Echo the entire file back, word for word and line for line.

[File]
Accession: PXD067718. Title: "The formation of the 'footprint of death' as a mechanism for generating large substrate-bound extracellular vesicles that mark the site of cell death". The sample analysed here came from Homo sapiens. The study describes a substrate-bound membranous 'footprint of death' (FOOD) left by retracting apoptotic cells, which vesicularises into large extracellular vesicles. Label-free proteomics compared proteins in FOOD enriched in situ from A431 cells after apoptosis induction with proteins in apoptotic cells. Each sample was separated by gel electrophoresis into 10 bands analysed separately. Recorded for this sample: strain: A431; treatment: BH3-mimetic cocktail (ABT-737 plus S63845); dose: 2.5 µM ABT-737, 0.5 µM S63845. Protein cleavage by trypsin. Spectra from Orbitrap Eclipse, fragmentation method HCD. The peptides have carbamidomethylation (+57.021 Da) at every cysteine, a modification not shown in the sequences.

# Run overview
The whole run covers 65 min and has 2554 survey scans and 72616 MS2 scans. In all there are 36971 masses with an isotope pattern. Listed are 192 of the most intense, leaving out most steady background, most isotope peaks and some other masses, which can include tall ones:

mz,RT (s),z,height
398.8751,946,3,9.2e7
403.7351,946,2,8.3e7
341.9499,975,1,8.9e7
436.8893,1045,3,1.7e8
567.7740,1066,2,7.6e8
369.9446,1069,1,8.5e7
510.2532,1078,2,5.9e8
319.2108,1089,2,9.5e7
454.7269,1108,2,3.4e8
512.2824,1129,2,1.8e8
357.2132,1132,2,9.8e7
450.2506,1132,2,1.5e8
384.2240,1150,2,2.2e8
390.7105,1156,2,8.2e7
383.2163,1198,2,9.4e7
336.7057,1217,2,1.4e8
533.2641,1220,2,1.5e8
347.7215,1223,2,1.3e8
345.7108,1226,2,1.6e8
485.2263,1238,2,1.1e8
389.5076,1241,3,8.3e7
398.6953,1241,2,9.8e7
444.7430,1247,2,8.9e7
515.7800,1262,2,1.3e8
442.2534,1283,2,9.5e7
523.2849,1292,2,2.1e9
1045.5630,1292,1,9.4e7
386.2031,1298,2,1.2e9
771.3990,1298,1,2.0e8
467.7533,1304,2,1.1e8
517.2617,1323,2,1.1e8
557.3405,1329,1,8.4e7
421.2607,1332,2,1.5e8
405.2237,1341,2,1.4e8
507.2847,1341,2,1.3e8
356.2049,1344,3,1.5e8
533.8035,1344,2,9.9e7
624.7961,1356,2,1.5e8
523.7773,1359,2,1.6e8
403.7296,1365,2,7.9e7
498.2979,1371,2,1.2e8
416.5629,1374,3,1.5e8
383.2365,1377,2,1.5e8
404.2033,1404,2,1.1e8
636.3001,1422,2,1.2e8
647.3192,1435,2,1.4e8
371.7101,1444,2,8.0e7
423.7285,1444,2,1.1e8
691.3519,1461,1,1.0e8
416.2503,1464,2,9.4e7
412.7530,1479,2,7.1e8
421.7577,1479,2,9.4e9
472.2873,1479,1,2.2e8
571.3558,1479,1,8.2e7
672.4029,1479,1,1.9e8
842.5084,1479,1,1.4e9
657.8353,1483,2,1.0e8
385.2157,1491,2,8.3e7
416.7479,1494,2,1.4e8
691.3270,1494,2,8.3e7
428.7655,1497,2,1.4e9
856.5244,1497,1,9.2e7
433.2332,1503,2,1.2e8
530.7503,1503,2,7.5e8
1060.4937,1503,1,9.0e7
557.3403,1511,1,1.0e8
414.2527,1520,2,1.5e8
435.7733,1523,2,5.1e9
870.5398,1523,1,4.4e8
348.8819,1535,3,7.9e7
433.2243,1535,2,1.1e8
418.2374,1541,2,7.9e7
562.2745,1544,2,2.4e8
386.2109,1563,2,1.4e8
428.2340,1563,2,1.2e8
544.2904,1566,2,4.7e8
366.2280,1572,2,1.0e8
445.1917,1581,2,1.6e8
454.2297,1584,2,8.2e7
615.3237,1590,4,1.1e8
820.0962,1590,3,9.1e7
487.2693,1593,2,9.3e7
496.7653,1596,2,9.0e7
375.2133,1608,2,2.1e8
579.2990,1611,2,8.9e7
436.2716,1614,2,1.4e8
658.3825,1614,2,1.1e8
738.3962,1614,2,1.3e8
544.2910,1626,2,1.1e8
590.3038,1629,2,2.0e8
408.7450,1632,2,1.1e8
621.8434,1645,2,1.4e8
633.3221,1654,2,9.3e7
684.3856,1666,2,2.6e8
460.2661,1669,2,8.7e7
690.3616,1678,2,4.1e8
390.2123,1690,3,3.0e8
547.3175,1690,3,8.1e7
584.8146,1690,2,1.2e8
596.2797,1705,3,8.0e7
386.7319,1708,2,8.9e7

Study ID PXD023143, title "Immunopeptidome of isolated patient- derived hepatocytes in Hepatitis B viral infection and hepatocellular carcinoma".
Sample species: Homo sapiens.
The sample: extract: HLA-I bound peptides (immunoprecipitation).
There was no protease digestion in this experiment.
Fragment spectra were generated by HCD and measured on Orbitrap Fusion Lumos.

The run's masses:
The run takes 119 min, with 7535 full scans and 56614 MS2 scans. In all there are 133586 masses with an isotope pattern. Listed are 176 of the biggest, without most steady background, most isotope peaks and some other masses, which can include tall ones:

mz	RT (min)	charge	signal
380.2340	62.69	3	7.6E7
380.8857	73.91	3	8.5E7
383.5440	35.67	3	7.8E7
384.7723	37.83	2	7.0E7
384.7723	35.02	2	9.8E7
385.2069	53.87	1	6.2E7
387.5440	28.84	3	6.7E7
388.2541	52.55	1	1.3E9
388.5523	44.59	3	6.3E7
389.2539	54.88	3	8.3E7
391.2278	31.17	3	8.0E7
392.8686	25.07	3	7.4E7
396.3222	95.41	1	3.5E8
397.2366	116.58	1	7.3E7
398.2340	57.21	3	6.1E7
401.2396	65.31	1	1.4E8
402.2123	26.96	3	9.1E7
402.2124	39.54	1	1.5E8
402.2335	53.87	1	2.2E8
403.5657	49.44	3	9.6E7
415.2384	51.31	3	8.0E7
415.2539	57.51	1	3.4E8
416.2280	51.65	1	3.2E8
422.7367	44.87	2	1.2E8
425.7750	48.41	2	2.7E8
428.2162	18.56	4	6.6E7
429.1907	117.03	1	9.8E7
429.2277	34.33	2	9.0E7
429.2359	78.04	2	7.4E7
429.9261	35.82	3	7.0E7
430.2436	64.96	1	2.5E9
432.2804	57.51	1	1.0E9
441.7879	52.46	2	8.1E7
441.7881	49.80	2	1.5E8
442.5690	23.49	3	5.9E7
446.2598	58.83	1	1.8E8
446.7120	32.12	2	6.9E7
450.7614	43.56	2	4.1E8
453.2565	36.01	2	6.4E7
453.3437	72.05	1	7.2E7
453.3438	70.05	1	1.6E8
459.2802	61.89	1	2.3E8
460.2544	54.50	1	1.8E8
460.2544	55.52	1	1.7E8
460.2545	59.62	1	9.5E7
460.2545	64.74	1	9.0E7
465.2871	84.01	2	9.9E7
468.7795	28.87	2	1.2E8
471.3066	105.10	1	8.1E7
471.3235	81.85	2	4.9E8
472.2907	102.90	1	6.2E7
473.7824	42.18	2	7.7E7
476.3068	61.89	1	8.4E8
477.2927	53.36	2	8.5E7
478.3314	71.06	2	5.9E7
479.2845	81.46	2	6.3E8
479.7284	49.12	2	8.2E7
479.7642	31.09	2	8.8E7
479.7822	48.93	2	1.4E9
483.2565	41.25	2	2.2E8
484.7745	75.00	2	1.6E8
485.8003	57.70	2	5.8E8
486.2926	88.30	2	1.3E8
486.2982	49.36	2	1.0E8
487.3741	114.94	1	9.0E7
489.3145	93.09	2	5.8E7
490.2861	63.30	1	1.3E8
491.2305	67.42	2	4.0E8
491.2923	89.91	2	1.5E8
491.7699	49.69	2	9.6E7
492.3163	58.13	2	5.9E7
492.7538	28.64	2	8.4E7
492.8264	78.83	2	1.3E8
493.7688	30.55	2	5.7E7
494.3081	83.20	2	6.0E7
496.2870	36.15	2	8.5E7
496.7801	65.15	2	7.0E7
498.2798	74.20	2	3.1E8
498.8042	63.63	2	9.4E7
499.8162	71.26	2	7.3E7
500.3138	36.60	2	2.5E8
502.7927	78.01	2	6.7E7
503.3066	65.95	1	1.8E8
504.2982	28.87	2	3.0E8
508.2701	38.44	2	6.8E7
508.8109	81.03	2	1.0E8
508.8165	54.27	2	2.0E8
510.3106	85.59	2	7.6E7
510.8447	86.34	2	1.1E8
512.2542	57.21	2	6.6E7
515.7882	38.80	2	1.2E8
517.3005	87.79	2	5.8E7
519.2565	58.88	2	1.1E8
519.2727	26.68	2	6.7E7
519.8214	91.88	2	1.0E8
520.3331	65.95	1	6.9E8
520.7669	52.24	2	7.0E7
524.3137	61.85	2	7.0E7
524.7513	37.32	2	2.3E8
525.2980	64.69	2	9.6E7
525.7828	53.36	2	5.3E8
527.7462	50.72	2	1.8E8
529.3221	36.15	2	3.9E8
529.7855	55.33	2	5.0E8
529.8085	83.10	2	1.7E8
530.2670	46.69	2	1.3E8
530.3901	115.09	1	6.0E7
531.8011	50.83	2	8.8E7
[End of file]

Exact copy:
Accession: PXD067718. Title: "The formation of the 'footprint of death' as a mechanism for generating large substrate-bound extracellular vesicles that mark the site of cell death". The sample analysed here came from Homo sapiens. The study describes a substrate-bound membranous 'footprint of death' (FOOD) left by retracting apoptotic cells, which vesicularises into large extracellular vesicles. Label-free proteomics compared proteins in FOOD enriched in situ from A431 cells after apoptosis induction with proteins in apoptotic cells. Each sample was separated by gel electrophoresis into 10 bands analysed separately. Recorded for this sample: strain: A431; treatment: BH3-mimetic cocktail (ABT-737 plus S63845); dose: 2.5 µM ABT-737, 0.5 µM S63845. Protein cleavage by trypsin. Spectra from Orbitrap Eclipse, fragmentation method HCD. The peptides have carbamidomethylation (+57.021 Da) at every cysteine, a modification not shown in the sequences.

# Run overview
The whole run covers 65 min and has 2554 survey scans and 72616 MS2 scans. In all there are 36971 masses with an isotope pattern. Listed are 192 of the most intense, leaving out most steady background, most isotope peaks and some other masses, which can include tall ones:

mz,RT (s),z,height
398.8751,946,3,9.2e7
403.7351,946,2,8.3e7
341.9499,975,1,8.9e7
436.8893,1045,3,1.7e8
567.7740,1066,2,7.6e8
369.9446,1069,1,8.5e7
510.2532,1078,2,5.9e8
319.2108,1089,2,9.5e7
454.7269,1108,2,3.4e8
512.2824,1129,2,1.8e8
357.2132,1132,2,9.8e7
450.2506,1132,2,1.5e8
384.2240,1150,2,2.2e8
390.7105,1156,2,8.2e7
383.2163,1198,2,9.4e7
336.7057,1217,2,1.4e8
533.2641,1220,2,1.5e8
347.7215,1223,2,1.3e8
345.7108,1226,2,1.6e8
485.2263,1238,2,1.1e8
389.5076,1241,3,8.3e7
398.6953,1241,2,9.8e7
444.7430,1247,2,8.9e7
515.7800,1262,2,1.3e8
442.2534,1283,2,9.5e7
523.2849,1292,2,2.1e9
1045.5630,1292,1,9.4e7
386.2031,1298,2,1.2e9
771.3990,1298,1,2.0e8
467.7533,1304,2,1.1e8
517.2617,1323,2,1.1e8
557.3405,1329,1,8.4e7
421.2607,1332,2,1.5e8
405.2237,1341,2,1.4e8
507.2847,1341,2,1.3e8
356.2049,1344,3,1.5e8
533.8035,1344,2,9.9e7
624.7961,1356,2,1.5e8
523.7773,1359,2,1.6e8
403.7296,1365,2,7.9e7
498.2979,1371,2,1.2e8
416.5629,1374,3,1.5e8
383.2365,1377,2,1.5e8
404.2033,1404,2,1.1e8
636.3001,1422,2,1.2e8
647.3192,1435,2,1.4e8
371.7101,1444,2,8.0e7
423.7285,1444,2,1.1e8
691.3519,1461,1,1.0e8
416.2503,1464,2,9.4e7
412.7530,1479,2,7.1e8
421.7577,1479,2,9.4e9
472.2873,1479,1,2.2e8
571.3558,1479,1,8.2e7
672.4029,1479,1,1.9e8
842.5084,1479,1,1.4e9
657.8353,1483,2,1.0e8
385.2157,1491,2,8.3e7
416.7479,1494,2,1.4e8
691.3270,1494,2,8.3e7
428.7655,1497,2,1.4e9
856.5244,1497,1,9.2e7
433.2332,1503,2,1.2e8
530.7503,1503,2,7.5e8
1060.4937,1503,1,9.0e7
557.3403,1511,1,1.0e8
414.2527,1520,2,1.5e8
435.7733,1523,2,5.1e9
870.5398,1523,1,4.4e8
348.8819,1535,3,7.9e7
433.2243,1535,2,1.1e8
418.2374,1541,2,7.9e7
562.2745,1544,2,2.4e8
386.2109,1563,2,1.4e8
428.2340,1563,2,1.2e8
544.2904,1566,2,4.7e8
366.2280,1572,2,1.0e8
445.1917,1581,2,1.6e8
454.2297,1584,2,8.2e7
615.3237,1590,4,1.1e8
820.0962,1590,3,9.1e7
487.2693,1593,2,9.3e7
496.7653,1596,2,9.0e7
375.2133,1608,2,2.1e8
579.2990,1611,2,8.9e7
436.2716,1614,2,1.4e8
658.3825,1614,2,1.1e8
738.3962,1614,2,1.3e8
544.2910,1626,2,1.1e8
590.3038,1629,2,2.0e8
408.7450,1632,2,1.1e8
621.8434,1645,2,1.4e8
633.3221,1654,2,9.3e7
684.3856,1666,2,2.6e8
460.2661,1669,2,8.7e7
690.3616,1678,2,4.1e8
390.2123,1690,3,3.0e8
547.3175,1690,3,8.1e7
584.8146,1690,2,1.2e8
596.2797,1705,3,8.0e7
386.7319,1708,2,8.9e7

Study ID PXD023143, title "Immunopeptidome of isolated patient- derived hepatocytes in Hepatitis B viral infection and hepatocellular carcinoma".
Sample species: Homo sapiens.
The sample: extract: HLA-I bound peptides (immunoprecipitation).
There was no protease digestion in this experiment.
Fragment spectra were generated by HCD and measured on Orbitrap Fusion Lumos.

The run's masses:
The run takes 119 min, with 7535 full scans and 56614 MS2 scans. In all there are 133586 masses with an isotope pattern. Listed are 176 of the biggest, without most steady background, most isotope peaks and some other masses, which can include tall ones:

mz	RT (min)	charge	signal
380.2340	62.69	3	7.6E7
380.8857	73.91	3	8.5E7
383.5440	35.67	3	7.8E7
384.7723	37.83	2	7.0E7
384.7723	35.02	2	9.8E7
385.2069	53.87	1	6.2E7
387.5440	28.84	3	6.7E7
388.2541	52.55	1	1.3E9
388.5523	44.59	3	6.3E7
389.2539	54.88	3	8.3E7
391.2278	31.17	3	8.0E7
392.8686	25.07	3	7.4E7
396.3222	95.41	1	3.5E8
397.2366	116.58	1	7.3E7
398.2340	57.21	3	6.1E7
401.2396	65.31	1	1.4E8
402.2123	26.96	3	9.1E7
402.2124	39.54	1	1.5E8
402.2335	53.87	1	2.2E8
403.5657	49.44	3	9.6E7
415.2384	51.31	3	8.0E7
415.2539	57.51	1	3.4E8
416.2280	51.65	1	3.2E8
422.7367	44.87	2	1.2E8
425.7750	48.41	2	2.7E8
428.2162	18.56	4	6.6E7
429.1907	117.03	1	9.8E7
429.2277	34.33	2	9.0E7
429.2359	78.04	2	7.4E7
429.9261	35.82	3	7.0E7
430.2436	64.96	1	2.5E9
432.2804	57.51	1	1.0E9
441.7879	52.46	2	8.1E7
441.7881	49.80	2	1.5E8
442.5690	23.49	3	5.9E7
446.2598	58.83	1	1.8E8
446.7120	32.12	2	6.9E7
450.7614	43.56	2	4.1E8
453.2565	36.01	2	6.4E7
453.3437	72.05	1	7.2E7
453.3438	70.05	1	1.6E8
459.2802	61.89	1	2.3E8
460.2544	54.50	1	1.8E8
460.2544	55.52	1	1.7E8
460.2545	59.62	1	9.5E7
460.2545	64.74	1	9.0E7
465.2871	84.01	2	9.9E7
468.7795	28.87	2	1.2E8
471.3066	105.10	1	8.1E7
471.3235	81.85	2	4.9E8
472.2907	102.90	1	6.2E7
473.7824	42.18	2	7.7E7
476.3068	61.89	1	8.4E8
477.2927	53.36	2	8.5E7
478.3314	71.06	2	5.9E7
479.2845	81.46	2	6.3E8
479.7284	49.12	2	8.2E7
479.7642	31.09	2	8.8E7
479.7822	48.93	2	1.4E9
483.2565	41.25	2	2.2E8
484.7745	75.00	2	1.6E8
485.8003	57.70	2	5.8E8
486.2926	88.30	2	1.3E8
486.2982	49.36	2	1.0E8
487.3741	114.94	1	9.0E7
489.3145	93.09	2	5.8E7
490.2861	63.30	1	1.3E8
491.2305	67.42	2	4.0E8
491.2923	89.91	2	1.5E8
491.7699	49.69	2	9.6E7
492.3163	58.13	2	5.9E7
492.7538	28.64	2	8.4E7
492.8264	78.83	2	1.3E8
493.7688	30.55	2	5.7E7
494.3081	83.20	2	6.0E7
496.2870	36.15	2	8.5E7
496.7801	65.15	2	7.0E7
498.2798	74.20	2	3.1E8
498.8042	63.63	2	9.4E7
499.8162	71.26	2	7.3E7
500.3138	36.60	2	2.5E8
502.7927	78.01	2	6.7E7
503.3066	65.95	1	1.8E8
504.2982	28.87	2	3.0E8
508.2701	38.44	2	6.8E7
508.8109	81.03	2	1.0E8
508.8165	54.27	2	2.0E8
510.3106	85.59	2	7.6E7
510.8447	86.34	2	1.1E8
512.2542	57.21	2	6.6E7
515.7882	38.80	2	1.2E8
517.3005	87.79	2	5.8E7
519.2565	58.88	2	1.1E8
519.2727	26.68	2	6.7E7
519.8214	91.88	2	1.0E8
520.3331	65.95	1	6.9E8
520.7669	52.24	2	7.0E7
524.3137	61.85	2	7.0E7
524.7513	37.32	2	2.3E8
525.2980	64.69	2	9.6E7
525.7828	53.36	2	5.3E8
527.7462	50.72	2	1.8E8
529.3221	36.15	2	3.9E8
529.7855	55.33	2	5.0E8
529.8085	83.10	2	1.7E8
530.2670	46.69	2	1.3E8
530.3901	115.09	1	6.0E7
531.8011	50.83	2	8.8E7